Documentary film features Chickasaw flute-makers
February 11, 2021
NORMAN, Okla. – A documentary film featuring internally renowned Chickasaw flute-makers Wendell and Jack Pettigrew will air virtually Friday at 6:30 p.m. due to COVID-19.
"Spirit Flute: Healing the Heart" is narrated by famed Cherokee actor Wes Studi. National and internationally celebrated First American flutist and recording artist Carlos Nakia provides insight into the importance of carrying on the art, tradition and heritage of flute-making and performing.
Tickets to join the event are available at a special rate for First Americans by using the code SpiritFlute101. Visit SpiritFlute.Eventive.org/Welcome to purchase tickets. You may watch the documentary's trailer by visiting NormanCulturalConnection.org and click on the documentary tab.
The film was two years in the making.
Marial Martyn, executive director of Norman Cultural Connections, embarked on the project at the behest of former Seminole Nation Chief and Oklahoma Senator Enoch Kelly Haney. Haney's father, Woodrow, was a famed flutist.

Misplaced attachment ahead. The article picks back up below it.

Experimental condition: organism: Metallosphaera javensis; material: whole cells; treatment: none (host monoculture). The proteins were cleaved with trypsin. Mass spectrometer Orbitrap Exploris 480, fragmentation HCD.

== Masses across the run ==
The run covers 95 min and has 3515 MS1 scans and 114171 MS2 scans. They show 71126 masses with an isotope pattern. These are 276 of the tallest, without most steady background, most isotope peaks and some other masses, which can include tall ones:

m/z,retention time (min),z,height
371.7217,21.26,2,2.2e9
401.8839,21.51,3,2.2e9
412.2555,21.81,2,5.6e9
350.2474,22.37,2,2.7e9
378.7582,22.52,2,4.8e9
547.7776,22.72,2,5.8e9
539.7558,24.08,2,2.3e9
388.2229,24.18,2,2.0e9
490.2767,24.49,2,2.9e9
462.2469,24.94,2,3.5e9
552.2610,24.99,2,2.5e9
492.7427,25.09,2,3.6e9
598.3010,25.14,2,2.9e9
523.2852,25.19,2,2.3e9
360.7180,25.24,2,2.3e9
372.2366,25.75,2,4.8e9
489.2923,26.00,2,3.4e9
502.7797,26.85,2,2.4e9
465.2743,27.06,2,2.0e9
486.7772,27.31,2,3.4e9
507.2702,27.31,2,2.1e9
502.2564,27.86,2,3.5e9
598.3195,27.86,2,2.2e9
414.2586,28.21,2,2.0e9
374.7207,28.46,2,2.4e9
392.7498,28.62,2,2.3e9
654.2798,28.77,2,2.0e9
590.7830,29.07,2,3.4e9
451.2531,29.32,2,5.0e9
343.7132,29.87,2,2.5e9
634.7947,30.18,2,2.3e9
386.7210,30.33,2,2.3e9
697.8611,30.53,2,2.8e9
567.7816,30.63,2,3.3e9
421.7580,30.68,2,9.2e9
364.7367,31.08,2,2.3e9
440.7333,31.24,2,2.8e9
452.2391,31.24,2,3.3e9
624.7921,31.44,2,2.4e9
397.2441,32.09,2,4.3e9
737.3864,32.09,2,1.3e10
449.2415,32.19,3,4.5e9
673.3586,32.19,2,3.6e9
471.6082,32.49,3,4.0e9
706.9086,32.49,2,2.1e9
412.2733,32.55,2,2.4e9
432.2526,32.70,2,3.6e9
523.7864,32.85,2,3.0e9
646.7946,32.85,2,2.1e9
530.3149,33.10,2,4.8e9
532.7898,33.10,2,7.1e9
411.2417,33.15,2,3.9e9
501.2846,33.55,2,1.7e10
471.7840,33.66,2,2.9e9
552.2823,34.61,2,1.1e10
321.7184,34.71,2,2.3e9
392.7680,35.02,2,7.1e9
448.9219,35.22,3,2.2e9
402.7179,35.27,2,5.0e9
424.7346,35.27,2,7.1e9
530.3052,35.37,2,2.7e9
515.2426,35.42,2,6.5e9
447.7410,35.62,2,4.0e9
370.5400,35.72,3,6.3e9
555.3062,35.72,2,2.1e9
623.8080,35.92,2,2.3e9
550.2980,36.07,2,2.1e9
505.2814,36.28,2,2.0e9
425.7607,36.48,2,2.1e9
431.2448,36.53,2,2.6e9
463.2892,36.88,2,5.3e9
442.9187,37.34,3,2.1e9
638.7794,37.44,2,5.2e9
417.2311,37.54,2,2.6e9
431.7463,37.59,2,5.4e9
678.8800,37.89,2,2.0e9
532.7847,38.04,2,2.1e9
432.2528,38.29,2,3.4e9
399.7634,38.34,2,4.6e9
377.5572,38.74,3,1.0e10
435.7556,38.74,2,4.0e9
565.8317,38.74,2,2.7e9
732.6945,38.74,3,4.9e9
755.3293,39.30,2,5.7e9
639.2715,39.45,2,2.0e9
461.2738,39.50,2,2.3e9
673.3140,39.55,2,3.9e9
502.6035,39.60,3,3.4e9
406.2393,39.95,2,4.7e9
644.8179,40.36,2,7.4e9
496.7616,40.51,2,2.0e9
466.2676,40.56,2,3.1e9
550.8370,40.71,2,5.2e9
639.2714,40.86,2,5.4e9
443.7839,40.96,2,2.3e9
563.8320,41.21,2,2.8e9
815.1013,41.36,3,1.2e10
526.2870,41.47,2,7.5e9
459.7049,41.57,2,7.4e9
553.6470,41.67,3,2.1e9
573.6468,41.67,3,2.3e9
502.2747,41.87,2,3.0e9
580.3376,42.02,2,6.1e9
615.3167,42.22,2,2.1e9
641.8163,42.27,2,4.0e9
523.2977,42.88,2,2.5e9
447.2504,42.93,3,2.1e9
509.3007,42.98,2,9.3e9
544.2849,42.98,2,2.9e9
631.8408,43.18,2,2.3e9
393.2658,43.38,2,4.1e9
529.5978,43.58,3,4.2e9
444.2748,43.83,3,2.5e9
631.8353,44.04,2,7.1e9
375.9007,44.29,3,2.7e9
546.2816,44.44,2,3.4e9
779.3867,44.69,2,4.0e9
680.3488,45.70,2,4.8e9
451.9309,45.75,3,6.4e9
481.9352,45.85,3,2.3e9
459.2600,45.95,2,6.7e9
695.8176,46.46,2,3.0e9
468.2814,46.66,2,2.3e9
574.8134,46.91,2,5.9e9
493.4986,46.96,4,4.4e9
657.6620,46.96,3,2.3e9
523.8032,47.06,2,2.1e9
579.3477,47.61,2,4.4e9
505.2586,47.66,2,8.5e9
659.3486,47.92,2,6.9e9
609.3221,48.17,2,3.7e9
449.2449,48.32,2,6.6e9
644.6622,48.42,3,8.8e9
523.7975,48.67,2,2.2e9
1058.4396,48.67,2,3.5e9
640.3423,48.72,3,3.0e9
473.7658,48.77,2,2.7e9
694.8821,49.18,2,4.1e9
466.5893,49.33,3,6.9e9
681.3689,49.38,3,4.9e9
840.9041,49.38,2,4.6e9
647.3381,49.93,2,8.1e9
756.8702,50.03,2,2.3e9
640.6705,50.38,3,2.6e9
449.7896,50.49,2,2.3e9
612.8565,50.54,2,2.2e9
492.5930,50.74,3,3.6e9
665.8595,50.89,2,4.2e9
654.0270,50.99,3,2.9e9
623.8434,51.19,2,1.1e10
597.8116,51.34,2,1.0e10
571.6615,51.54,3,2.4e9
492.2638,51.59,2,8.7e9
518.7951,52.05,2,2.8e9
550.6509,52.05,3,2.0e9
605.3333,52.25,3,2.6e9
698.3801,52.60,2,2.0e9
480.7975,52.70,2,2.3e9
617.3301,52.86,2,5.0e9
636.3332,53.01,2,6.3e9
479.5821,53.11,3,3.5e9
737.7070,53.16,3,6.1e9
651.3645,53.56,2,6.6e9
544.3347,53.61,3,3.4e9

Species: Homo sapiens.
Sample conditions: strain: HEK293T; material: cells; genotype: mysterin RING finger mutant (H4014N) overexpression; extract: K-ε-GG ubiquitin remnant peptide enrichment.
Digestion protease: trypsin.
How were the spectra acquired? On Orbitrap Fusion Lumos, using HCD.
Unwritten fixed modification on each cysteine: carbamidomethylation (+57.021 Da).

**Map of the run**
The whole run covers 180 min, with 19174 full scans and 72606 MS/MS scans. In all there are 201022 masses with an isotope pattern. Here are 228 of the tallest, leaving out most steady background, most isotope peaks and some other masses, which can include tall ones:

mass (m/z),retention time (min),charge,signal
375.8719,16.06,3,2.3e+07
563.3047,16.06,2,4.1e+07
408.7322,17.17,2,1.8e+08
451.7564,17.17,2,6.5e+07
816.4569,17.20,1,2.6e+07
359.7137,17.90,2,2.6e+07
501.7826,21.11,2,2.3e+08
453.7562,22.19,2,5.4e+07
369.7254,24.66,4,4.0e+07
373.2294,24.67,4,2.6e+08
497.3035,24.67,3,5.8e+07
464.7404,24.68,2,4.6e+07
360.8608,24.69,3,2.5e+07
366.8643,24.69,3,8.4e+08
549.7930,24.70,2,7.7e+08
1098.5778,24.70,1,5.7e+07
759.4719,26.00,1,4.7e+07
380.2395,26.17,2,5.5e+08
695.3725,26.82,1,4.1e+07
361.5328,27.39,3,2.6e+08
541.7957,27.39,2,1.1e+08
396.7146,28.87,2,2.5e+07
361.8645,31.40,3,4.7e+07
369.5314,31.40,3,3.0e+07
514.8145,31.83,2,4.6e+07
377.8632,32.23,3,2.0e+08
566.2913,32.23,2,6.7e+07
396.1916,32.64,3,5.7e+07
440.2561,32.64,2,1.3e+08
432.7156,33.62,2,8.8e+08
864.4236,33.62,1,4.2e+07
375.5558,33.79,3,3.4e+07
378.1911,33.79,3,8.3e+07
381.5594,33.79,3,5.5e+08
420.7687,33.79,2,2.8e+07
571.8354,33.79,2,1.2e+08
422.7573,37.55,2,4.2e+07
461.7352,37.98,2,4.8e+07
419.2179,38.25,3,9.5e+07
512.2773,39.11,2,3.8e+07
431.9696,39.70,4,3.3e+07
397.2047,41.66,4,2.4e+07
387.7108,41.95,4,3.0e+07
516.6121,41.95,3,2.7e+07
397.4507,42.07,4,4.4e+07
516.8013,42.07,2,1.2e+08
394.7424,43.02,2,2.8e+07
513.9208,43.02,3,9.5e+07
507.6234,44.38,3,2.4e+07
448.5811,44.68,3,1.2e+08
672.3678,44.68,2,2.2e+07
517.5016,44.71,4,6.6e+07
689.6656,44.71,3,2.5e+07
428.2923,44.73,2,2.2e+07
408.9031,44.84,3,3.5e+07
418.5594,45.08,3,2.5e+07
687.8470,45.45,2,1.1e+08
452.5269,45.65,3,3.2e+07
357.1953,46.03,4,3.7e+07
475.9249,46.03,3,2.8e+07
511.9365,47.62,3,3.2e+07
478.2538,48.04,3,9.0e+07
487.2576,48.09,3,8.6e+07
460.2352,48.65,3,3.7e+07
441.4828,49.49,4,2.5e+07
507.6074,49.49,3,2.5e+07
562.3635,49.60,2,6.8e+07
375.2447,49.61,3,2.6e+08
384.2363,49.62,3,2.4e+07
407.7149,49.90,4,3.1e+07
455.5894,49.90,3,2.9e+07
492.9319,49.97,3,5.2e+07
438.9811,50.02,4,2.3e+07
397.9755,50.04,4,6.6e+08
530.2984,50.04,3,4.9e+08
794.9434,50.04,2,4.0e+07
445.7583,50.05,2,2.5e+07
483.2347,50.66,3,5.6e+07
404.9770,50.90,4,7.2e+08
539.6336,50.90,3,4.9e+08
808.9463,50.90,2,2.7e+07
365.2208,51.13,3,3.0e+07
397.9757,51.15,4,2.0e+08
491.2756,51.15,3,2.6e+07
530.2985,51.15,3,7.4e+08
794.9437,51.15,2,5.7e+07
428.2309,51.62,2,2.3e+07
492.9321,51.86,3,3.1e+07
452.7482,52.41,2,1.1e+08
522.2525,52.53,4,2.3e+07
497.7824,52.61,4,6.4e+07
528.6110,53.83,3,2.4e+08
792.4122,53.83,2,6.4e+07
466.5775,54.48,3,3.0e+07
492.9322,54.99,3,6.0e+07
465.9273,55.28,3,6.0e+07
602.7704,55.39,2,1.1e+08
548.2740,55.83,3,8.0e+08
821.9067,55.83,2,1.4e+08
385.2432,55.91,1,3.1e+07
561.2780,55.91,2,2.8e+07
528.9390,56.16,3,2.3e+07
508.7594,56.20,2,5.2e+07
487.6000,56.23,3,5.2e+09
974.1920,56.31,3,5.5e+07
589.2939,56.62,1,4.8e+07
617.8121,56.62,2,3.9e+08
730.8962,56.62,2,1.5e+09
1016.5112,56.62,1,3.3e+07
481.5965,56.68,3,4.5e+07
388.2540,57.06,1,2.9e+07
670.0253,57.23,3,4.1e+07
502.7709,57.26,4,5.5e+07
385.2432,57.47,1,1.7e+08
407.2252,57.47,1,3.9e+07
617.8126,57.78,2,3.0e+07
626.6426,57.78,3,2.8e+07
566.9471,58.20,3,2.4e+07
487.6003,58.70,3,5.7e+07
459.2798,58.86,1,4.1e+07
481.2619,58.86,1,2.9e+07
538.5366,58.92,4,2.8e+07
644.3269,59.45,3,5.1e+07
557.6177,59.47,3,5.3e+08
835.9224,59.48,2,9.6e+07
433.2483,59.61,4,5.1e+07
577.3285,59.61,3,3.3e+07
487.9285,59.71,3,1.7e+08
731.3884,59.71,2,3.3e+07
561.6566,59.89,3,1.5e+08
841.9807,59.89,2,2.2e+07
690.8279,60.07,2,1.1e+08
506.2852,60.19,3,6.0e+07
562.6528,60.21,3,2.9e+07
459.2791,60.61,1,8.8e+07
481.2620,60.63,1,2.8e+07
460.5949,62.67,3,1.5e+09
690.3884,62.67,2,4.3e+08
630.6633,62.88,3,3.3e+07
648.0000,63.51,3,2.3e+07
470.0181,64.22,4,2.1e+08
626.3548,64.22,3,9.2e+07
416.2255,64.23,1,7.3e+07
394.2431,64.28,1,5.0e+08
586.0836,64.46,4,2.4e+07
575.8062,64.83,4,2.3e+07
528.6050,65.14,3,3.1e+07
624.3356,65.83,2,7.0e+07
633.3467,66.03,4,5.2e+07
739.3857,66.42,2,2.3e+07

Haney is an artist who sculpted the "Chickasaw Warrior" and also "Piominko" protecting the historic Chickasaw National Capitol in Tishomingo, Oklahoma.
Also featured in the documentary is Chickasaw and Comanche painter and flutist Tim Nevaquaya. He learned to play from his father, Doc Nevaquaya, one of the most famous First American flutists in the 1960s and '70s.
The Pettigrew brothers have been making First American flutes since they were children in the 1950s.
They have participated in many open and juried shows and festivals over the years, including local, regional and national exhibitions. They are award-winning artists and have taught art classes, conducted demonstration seminars and exhibited in various galleries. Patrons of their work are public and private collectors from the U.S., Japan, Germany and France.
"We make what we call 'fancy flutes,'" Wendell said recently. "We do carvings; Jack does sculpture work on them and all kinds of different designs. I do paintings on them. We give you something that can become a family heirloom."
Jack said the team is "adding to the culture and not letting it die out. We let people know who we are, what we stand for, and we leave something behind so they will know who we were. When you build a flute, there is a lot of yourself that goes into that process. It has meaning to us. We feel a total kinship in making flutes because we played music so many years. Treating something that can make music as a piece of art, you have the best of both worlds right there."
"I still get chills when I finish a flute because it came from my head and out of my heart," Wendell explained. "Music is about what is inside you. It is a love that you put into it and it is love you get out of it, too. When I make a flute, it becomes a part of me and my heritage," he shares in the documentary.